I usually wake up to quick six year old footsteps downstairs an hour before my alarm. I check my phone for PagerDuty alerts and pull my mustache from between my lips. Vets.gov was available through the night; I won’t need to shave this morning.
I work side by side with the brilliant Digital Service at Veterans Affairs on a recent endeavor to modernize and enhance Veteran access to VA services. Since I work at Ad Hoc, I won’t walk past the White House, buzz into 1800G and shake hands with the DSVA in D.C. Instead I hop out of bed, glance at the sun peaking over the mountains of Albuquerque, New Mexico, and take a few steps into my office.
I review email, set some daily goals, and hit Slack to say good morning. Ad Hoc team members in the East see my greeting during a morning meeting, while those in the West hear a beep from their phone reminding them to finish their shower. I might bag that mountain peak this weekend, or maybe head an hour up to Santa Fe where it’s greener and cooler; Ad Hoc is 100% remote. We’re good at it and we love it.
I started my professional life building digital informal science exhibits designed to inspire the young. The agility, resourcefulness, and electricity in the tech startup world shaped the latter half of my career. I now use those experiences to improve the lives and expectations of my country and its citizens by supporting the development of the systems that it needs to operate effectively. As an employee of Ad Hoc, and as a member of the Vets.gov DevOps team, I develop and maintain delivery pipelines to enable rapid change, the infrastructure to run it, and monitoring to ensure it’s doing the job.
We use virtual infrastructure provided by AWS, configured by Ansible, organized by Docker, and versioned in GitHub. We measure with Prometheus, watch with Grafana, and are alerted by PagerDuty. We use the best tools available to us - the same tools we used to drive change in the startup world. We know precisely how well we’re doing, which is important, because it’s the reason I have my beard.
I grew up in downtown Denver, right off of the mall on 16th street. My childhood hero - Colorado Avalanche enforcer Brent Severyn - lived next door, where my younger brother and I would pester him to autograph our pucks and sticks. I remember watching Brent’s beard grow after each playoff game in ‘97. After instigating several brawls tragically credited with bringing the Red Wings closer together and to subsequent Stanley Cup victory, he shaved. I was a disappointed disaster for weeks.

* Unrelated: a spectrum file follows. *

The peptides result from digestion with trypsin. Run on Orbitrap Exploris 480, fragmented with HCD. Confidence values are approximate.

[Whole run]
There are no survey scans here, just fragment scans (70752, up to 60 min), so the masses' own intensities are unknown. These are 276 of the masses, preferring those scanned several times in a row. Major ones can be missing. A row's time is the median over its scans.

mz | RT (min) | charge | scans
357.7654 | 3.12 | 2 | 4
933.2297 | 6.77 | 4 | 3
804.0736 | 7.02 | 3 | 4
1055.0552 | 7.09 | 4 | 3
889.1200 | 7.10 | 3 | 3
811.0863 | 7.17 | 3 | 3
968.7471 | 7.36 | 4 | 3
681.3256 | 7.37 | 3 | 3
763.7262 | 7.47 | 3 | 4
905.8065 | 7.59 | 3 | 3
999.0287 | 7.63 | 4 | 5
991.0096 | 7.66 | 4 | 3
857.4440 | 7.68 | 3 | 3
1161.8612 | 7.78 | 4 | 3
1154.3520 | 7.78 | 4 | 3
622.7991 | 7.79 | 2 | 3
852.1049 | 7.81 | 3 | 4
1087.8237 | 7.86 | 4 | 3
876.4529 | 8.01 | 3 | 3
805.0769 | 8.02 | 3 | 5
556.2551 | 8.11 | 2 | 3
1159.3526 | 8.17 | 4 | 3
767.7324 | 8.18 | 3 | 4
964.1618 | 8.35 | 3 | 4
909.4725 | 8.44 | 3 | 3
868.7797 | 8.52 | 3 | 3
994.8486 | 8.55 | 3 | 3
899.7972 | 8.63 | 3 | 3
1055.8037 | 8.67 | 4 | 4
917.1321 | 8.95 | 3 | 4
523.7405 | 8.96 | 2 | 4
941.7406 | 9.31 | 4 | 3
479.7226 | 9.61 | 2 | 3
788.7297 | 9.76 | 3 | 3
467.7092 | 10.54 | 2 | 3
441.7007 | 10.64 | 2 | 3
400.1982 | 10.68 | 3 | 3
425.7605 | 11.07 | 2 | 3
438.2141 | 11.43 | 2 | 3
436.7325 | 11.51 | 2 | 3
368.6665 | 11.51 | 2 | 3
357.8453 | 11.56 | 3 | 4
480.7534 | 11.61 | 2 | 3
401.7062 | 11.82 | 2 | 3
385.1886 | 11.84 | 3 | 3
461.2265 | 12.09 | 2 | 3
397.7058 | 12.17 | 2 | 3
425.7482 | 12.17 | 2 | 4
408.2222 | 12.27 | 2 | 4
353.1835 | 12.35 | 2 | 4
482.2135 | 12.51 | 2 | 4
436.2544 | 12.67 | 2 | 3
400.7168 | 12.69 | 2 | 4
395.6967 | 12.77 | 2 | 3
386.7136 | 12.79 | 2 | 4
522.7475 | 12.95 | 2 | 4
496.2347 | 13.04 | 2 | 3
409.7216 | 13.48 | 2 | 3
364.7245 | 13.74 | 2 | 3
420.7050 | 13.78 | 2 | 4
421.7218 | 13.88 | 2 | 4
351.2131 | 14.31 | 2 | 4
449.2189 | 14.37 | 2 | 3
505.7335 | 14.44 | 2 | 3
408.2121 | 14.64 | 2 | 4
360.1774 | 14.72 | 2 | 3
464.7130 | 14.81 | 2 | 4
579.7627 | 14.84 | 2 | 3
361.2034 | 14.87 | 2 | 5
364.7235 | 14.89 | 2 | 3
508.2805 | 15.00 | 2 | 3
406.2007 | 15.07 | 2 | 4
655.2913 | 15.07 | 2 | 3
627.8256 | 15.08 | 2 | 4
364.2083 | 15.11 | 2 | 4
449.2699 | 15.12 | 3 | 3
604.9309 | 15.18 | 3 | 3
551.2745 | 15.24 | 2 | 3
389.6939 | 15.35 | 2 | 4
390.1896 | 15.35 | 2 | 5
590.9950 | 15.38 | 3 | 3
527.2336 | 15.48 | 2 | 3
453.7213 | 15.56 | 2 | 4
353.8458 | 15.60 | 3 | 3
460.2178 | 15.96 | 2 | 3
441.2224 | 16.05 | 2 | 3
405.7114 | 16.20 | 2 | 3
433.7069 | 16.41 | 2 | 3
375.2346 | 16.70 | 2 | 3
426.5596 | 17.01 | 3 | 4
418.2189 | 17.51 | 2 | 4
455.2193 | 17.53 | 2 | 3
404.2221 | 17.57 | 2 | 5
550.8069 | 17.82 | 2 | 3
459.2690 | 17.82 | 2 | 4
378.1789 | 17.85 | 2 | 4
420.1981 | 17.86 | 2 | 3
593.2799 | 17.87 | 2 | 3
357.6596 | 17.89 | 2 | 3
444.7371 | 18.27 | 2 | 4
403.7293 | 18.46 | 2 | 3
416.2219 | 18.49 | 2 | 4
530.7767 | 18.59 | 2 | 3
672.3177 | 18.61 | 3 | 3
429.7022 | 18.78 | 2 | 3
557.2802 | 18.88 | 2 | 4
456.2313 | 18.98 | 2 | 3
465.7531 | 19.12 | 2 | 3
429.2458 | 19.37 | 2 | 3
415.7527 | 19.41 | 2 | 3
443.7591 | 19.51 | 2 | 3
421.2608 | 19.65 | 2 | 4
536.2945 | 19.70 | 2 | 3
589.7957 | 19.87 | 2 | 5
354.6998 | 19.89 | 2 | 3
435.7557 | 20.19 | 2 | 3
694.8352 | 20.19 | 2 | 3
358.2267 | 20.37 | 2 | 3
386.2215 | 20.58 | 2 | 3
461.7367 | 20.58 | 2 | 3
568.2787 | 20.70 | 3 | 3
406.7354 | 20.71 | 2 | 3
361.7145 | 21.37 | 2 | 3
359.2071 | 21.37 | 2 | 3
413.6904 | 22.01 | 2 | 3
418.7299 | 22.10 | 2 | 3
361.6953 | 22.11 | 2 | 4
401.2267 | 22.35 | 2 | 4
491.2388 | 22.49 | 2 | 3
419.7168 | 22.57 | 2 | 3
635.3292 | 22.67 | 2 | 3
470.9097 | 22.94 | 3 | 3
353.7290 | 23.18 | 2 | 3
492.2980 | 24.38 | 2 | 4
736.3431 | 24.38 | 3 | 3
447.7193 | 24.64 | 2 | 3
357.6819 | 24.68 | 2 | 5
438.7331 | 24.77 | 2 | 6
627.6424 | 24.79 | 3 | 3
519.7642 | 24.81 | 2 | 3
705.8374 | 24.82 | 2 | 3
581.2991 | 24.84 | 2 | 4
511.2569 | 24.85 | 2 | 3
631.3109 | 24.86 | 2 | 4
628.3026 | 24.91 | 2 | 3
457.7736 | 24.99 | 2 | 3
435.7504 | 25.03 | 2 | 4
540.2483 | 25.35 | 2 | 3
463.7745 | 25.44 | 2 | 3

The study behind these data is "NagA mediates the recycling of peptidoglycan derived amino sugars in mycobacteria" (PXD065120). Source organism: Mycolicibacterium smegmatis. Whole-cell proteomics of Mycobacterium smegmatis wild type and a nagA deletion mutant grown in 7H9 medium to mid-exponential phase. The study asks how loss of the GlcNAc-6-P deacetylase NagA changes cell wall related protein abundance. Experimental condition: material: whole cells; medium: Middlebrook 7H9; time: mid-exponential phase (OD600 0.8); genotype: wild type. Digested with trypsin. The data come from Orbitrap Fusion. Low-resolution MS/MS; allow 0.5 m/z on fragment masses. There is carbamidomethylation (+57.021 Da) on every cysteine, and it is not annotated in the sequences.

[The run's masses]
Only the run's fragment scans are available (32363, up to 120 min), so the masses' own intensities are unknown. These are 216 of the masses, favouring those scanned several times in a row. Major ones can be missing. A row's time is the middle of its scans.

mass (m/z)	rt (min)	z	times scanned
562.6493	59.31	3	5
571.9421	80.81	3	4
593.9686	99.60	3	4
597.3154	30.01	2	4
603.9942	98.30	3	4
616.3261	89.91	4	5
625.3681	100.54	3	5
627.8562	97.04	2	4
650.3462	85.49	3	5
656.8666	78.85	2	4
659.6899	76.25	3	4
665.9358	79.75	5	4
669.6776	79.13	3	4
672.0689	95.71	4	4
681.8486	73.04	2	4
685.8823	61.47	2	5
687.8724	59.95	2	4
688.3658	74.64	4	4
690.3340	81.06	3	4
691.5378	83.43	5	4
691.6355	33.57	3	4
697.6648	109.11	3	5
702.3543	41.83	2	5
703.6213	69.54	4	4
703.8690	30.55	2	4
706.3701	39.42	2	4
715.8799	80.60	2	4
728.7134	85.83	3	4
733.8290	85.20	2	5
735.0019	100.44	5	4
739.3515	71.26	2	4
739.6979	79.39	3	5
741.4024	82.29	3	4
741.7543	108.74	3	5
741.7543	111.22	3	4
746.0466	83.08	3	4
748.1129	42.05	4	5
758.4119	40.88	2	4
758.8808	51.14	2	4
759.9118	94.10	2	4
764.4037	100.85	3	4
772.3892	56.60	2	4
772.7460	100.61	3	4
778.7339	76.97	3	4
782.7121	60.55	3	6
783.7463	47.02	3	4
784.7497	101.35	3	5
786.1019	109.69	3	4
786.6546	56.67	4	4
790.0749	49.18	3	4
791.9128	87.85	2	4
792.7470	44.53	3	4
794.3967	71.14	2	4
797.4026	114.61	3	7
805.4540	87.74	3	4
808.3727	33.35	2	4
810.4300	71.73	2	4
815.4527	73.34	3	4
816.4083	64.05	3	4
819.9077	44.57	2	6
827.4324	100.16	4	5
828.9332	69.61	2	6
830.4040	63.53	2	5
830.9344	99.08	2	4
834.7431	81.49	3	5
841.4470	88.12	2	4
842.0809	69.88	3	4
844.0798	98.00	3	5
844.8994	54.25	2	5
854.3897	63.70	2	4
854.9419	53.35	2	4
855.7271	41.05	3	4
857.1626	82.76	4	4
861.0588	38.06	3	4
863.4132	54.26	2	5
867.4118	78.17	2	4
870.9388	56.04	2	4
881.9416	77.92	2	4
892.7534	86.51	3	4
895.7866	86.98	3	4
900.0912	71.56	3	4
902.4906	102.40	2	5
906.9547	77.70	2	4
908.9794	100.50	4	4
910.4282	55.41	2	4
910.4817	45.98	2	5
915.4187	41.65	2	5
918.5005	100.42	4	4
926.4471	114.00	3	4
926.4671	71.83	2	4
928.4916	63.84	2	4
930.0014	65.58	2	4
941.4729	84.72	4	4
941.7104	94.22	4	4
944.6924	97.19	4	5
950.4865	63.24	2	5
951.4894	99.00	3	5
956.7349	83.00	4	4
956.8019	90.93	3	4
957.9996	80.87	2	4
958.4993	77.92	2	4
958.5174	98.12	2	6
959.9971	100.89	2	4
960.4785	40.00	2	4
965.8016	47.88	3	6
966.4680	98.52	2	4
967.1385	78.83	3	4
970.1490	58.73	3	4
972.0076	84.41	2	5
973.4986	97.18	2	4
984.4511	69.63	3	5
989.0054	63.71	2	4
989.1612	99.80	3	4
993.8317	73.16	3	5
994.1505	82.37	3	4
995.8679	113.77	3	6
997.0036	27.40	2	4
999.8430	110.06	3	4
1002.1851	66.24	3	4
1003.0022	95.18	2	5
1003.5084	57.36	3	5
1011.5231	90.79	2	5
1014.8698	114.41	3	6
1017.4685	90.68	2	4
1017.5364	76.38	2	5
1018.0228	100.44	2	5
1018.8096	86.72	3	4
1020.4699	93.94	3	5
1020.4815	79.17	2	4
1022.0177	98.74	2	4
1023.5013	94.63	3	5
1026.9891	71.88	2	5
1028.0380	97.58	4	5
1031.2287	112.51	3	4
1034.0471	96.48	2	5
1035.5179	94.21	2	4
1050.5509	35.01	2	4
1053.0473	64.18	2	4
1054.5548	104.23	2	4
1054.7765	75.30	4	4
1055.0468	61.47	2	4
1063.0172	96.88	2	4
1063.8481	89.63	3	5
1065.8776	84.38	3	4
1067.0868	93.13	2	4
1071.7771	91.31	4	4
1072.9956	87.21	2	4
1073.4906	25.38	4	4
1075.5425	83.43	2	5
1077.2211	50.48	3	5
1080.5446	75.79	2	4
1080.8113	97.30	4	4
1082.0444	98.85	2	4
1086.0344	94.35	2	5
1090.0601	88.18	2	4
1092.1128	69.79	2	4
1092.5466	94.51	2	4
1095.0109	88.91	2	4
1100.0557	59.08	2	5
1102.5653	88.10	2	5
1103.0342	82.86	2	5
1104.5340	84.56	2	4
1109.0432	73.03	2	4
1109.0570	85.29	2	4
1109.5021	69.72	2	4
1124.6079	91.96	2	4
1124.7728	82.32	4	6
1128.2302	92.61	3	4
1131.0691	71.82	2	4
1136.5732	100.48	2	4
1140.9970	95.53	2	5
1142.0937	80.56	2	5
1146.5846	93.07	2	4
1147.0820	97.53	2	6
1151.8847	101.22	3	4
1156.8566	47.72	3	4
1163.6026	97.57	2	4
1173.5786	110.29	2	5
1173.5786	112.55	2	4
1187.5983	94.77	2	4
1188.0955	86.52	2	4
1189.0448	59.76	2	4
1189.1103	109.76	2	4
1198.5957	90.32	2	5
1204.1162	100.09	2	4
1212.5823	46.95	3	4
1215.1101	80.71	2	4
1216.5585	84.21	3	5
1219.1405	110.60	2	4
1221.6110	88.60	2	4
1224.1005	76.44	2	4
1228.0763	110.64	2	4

Our Grafana dashboards provide quick insight into Vets.gov performance. We expose latency, saturation, error rate, traffic, and reachability metrics that clearly tell us how we’re doing in our battle to improve the Veteran experience. I stopped shaving after we set up our dashboards, and I let my beard grow every day we win.
Brent taught me a beard doesn’t grant the bearer any mystical fortune, and I’m sure it won’t keep the servers running. Despite common superstitions around the playoff beard, I don’t think any athletes think it’s magic. But it is a simple reminder that there’s still work to do, and it marks the time that’s passed since taking on that responsibility. It’s not a good luck charm, it’s a badge of pride.
The morning after we miss our goals, after I check out the mountains, and before I check on my daughter downstairs, I’ll pull out the razor. I’ll figure out what cool adventure New Mexico is going to offer me for the weekend. Then I’ll write a postmortem and start over again.